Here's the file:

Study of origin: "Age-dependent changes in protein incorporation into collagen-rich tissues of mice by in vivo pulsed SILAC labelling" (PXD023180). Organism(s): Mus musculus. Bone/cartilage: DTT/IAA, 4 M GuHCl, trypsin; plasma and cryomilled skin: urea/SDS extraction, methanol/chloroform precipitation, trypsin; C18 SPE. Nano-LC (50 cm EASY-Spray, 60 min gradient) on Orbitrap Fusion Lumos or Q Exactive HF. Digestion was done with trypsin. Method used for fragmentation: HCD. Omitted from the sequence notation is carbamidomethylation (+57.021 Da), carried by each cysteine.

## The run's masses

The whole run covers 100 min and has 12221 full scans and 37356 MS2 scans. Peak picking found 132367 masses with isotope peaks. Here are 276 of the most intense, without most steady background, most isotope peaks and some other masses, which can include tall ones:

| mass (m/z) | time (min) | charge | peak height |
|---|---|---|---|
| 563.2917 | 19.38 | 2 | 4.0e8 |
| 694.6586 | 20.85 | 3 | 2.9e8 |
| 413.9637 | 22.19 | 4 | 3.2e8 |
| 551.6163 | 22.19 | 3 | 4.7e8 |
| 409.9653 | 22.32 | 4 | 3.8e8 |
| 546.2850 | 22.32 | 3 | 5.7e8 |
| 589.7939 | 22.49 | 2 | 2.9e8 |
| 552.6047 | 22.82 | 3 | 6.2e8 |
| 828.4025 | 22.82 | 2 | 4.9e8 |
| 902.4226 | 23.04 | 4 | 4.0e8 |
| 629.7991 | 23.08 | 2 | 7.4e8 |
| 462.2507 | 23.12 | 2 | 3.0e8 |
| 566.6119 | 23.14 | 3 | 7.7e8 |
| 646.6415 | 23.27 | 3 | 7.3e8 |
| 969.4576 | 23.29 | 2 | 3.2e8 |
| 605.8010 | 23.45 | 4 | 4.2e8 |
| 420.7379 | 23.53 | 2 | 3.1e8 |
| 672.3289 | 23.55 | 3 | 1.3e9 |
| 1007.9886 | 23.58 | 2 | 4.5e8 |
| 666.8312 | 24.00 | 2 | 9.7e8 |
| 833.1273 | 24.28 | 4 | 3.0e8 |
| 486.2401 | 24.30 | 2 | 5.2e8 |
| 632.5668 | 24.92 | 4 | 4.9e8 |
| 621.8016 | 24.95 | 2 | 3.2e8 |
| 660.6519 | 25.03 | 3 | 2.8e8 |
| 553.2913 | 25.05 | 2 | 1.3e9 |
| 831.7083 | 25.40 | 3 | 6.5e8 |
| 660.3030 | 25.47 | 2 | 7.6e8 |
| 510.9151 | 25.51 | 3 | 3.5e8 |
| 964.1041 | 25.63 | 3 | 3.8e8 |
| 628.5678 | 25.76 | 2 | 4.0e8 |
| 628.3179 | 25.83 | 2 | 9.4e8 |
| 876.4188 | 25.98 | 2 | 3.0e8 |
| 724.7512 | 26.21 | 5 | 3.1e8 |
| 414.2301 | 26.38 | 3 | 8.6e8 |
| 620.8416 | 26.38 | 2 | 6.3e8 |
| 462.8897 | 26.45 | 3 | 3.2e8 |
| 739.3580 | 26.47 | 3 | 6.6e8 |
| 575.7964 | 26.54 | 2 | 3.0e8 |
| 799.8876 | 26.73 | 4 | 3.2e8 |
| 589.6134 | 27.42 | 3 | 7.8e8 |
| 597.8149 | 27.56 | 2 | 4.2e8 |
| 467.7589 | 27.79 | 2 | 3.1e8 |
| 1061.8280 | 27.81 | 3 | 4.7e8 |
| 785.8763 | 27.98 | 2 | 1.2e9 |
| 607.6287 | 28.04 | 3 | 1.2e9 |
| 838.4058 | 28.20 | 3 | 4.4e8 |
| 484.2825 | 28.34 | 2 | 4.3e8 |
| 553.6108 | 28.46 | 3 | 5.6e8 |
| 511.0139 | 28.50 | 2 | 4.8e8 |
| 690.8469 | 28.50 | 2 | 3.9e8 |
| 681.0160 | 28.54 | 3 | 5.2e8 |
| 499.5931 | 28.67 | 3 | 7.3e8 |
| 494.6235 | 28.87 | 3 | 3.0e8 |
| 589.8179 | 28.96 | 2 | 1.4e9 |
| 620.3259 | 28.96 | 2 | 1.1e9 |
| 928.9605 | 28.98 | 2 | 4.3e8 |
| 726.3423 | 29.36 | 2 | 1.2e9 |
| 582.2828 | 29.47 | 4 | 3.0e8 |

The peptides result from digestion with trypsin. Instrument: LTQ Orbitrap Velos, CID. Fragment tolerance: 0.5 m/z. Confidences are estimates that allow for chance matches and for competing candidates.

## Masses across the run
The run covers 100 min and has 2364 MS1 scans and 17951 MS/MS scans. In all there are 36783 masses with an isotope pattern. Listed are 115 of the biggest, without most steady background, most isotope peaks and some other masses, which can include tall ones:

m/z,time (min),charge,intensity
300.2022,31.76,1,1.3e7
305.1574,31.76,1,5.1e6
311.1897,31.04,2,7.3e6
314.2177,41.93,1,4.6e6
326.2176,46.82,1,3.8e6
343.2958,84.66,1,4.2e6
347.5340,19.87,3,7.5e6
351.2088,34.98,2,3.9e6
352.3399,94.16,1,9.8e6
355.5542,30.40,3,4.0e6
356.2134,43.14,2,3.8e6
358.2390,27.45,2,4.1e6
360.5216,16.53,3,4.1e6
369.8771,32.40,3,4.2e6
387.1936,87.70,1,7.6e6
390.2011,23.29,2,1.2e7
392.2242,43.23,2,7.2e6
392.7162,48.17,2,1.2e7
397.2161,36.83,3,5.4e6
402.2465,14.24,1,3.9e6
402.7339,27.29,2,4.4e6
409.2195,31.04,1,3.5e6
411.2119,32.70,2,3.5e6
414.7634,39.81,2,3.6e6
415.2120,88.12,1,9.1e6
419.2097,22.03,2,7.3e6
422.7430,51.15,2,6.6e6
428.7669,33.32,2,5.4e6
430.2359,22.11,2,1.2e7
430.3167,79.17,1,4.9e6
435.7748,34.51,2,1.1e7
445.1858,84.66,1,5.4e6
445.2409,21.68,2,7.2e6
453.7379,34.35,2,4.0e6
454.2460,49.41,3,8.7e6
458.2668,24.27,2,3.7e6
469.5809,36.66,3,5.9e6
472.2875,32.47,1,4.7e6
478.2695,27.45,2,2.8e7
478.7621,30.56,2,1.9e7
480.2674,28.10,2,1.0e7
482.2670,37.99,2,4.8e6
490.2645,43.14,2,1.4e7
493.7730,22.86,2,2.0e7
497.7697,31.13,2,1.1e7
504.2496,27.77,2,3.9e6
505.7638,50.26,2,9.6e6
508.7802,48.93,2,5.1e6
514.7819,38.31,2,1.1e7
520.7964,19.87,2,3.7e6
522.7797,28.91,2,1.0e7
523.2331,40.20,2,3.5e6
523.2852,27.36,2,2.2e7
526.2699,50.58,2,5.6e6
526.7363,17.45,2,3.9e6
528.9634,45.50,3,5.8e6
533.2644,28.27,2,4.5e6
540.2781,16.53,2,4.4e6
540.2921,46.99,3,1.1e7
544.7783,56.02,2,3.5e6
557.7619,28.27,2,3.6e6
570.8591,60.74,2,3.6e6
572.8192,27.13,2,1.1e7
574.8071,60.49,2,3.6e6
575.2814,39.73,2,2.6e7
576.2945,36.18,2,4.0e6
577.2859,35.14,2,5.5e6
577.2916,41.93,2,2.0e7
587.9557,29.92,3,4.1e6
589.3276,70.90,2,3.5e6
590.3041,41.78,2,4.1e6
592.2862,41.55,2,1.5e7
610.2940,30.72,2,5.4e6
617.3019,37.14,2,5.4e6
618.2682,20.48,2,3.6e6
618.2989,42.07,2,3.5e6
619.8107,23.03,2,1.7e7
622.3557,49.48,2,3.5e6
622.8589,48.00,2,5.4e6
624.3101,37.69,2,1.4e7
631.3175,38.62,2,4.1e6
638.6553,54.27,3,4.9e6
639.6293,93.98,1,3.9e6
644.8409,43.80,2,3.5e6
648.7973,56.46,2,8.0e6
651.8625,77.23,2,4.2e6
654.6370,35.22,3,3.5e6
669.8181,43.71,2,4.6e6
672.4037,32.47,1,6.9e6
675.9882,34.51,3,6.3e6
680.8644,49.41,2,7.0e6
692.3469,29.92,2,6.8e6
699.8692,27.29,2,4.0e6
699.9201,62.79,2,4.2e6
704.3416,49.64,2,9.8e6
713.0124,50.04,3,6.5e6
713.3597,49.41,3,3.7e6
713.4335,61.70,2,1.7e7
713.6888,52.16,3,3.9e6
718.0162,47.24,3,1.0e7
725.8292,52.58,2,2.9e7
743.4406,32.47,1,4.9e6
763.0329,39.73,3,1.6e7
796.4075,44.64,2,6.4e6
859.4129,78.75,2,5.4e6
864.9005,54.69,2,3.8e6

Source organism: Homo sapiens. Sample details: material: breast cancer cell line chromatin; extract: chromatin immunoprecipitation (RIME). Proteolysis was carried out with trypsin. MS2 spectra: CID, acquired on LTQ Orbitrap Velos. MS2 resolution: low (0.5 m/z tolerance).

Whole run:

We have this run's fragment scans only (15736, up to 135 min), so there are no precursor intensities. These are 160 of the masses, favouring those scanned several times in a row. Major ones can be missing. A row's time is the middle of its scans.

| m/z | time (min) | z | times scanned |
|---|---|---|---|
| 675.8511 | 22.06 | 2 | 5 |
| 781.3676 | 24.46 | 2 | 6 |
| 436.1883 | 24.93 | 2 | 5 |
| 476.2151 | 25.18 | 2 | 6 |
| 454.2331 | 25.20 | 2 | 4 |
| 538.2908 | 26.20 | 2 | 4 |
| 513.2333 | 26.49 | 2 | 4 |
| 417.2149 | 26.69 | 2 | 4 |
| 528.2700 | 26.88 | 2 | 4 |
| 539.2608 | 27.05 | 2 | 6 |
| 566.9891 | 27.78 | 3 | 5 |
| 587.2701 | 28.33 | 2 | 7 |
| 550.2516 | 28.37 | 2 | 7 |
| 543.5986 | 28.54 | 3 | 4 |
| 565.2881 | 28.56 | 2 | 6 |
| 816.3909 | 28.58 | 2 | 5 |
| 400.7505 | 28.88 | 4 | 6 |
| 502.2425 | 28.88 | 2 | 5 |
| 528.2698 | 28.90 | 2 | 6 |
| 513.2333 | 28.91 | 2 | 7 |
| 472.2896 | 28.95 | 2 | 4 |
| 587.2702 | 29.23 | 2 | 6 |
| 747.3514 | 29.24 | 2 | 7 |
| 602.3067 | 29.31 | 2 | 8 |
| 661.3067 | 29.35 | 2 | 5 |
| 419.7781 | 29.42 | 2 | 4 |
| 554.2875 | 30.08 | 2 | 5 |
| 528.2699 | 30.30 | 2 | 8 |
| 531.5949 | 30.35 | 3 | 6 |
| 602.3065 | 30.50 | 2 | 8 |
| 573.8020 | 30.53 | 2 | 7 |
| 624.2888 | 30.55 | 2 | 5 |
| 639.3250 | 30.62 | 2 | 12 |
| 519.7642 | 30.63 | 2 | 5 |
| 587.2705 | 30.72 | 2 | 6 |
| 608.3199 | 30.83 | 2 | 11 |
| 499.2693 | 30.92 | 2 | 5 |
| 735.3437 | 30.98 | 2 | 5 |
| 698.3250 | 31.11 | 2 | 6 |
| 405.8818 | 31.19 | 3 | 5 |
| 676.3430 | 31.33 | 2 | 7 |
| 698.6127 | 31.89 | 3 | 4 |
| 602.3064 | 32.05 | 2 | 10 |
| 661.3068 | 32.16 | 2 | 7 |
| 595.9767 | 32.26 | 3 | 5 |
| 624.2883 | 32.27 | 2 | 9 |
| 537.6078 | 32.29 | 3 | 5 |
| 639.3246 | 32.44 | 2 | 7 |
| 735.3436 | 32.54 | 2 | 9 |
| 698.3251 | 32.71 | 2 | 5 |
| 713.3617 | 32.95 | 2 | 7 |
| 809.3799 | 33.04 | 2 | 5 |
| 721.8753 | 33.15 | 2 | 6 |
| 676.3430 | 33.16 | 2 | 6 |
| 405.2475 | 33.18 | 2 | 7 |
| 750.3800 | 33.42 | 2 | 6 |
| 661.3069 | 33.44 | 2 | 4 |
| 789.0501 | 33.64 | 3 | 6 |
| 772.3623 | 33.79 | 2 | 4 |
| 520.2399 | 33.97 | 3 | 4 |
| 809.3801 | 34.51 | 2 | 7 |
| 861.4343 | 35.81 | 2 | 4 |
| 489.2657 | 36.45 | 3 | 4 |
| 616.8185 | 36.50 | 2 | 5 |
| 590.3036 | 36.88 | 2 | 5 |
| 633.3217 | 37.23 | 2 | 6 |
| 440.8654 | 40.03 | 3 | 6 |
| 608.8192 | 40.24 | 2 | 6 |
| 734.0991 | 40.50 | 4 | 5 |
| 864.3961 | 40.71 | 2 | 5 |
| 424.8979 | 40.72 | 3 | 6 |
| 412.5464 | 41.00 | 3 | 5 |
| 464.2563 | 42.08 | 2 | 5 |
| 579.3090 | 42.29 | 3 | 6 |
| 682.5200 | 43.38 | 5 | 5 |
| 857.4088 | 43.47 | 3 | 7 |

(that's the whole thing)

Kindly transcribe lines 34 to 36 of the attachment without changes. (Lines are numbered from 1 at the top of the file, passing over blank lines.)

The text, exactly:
| 510.9151 | 25.51 | 3 | 3.5e8 |
| 964.1041 | 25.63 | 3 | 3.8e8 |
| 628.5678 | 25.76 | 2 | 4.0e8 |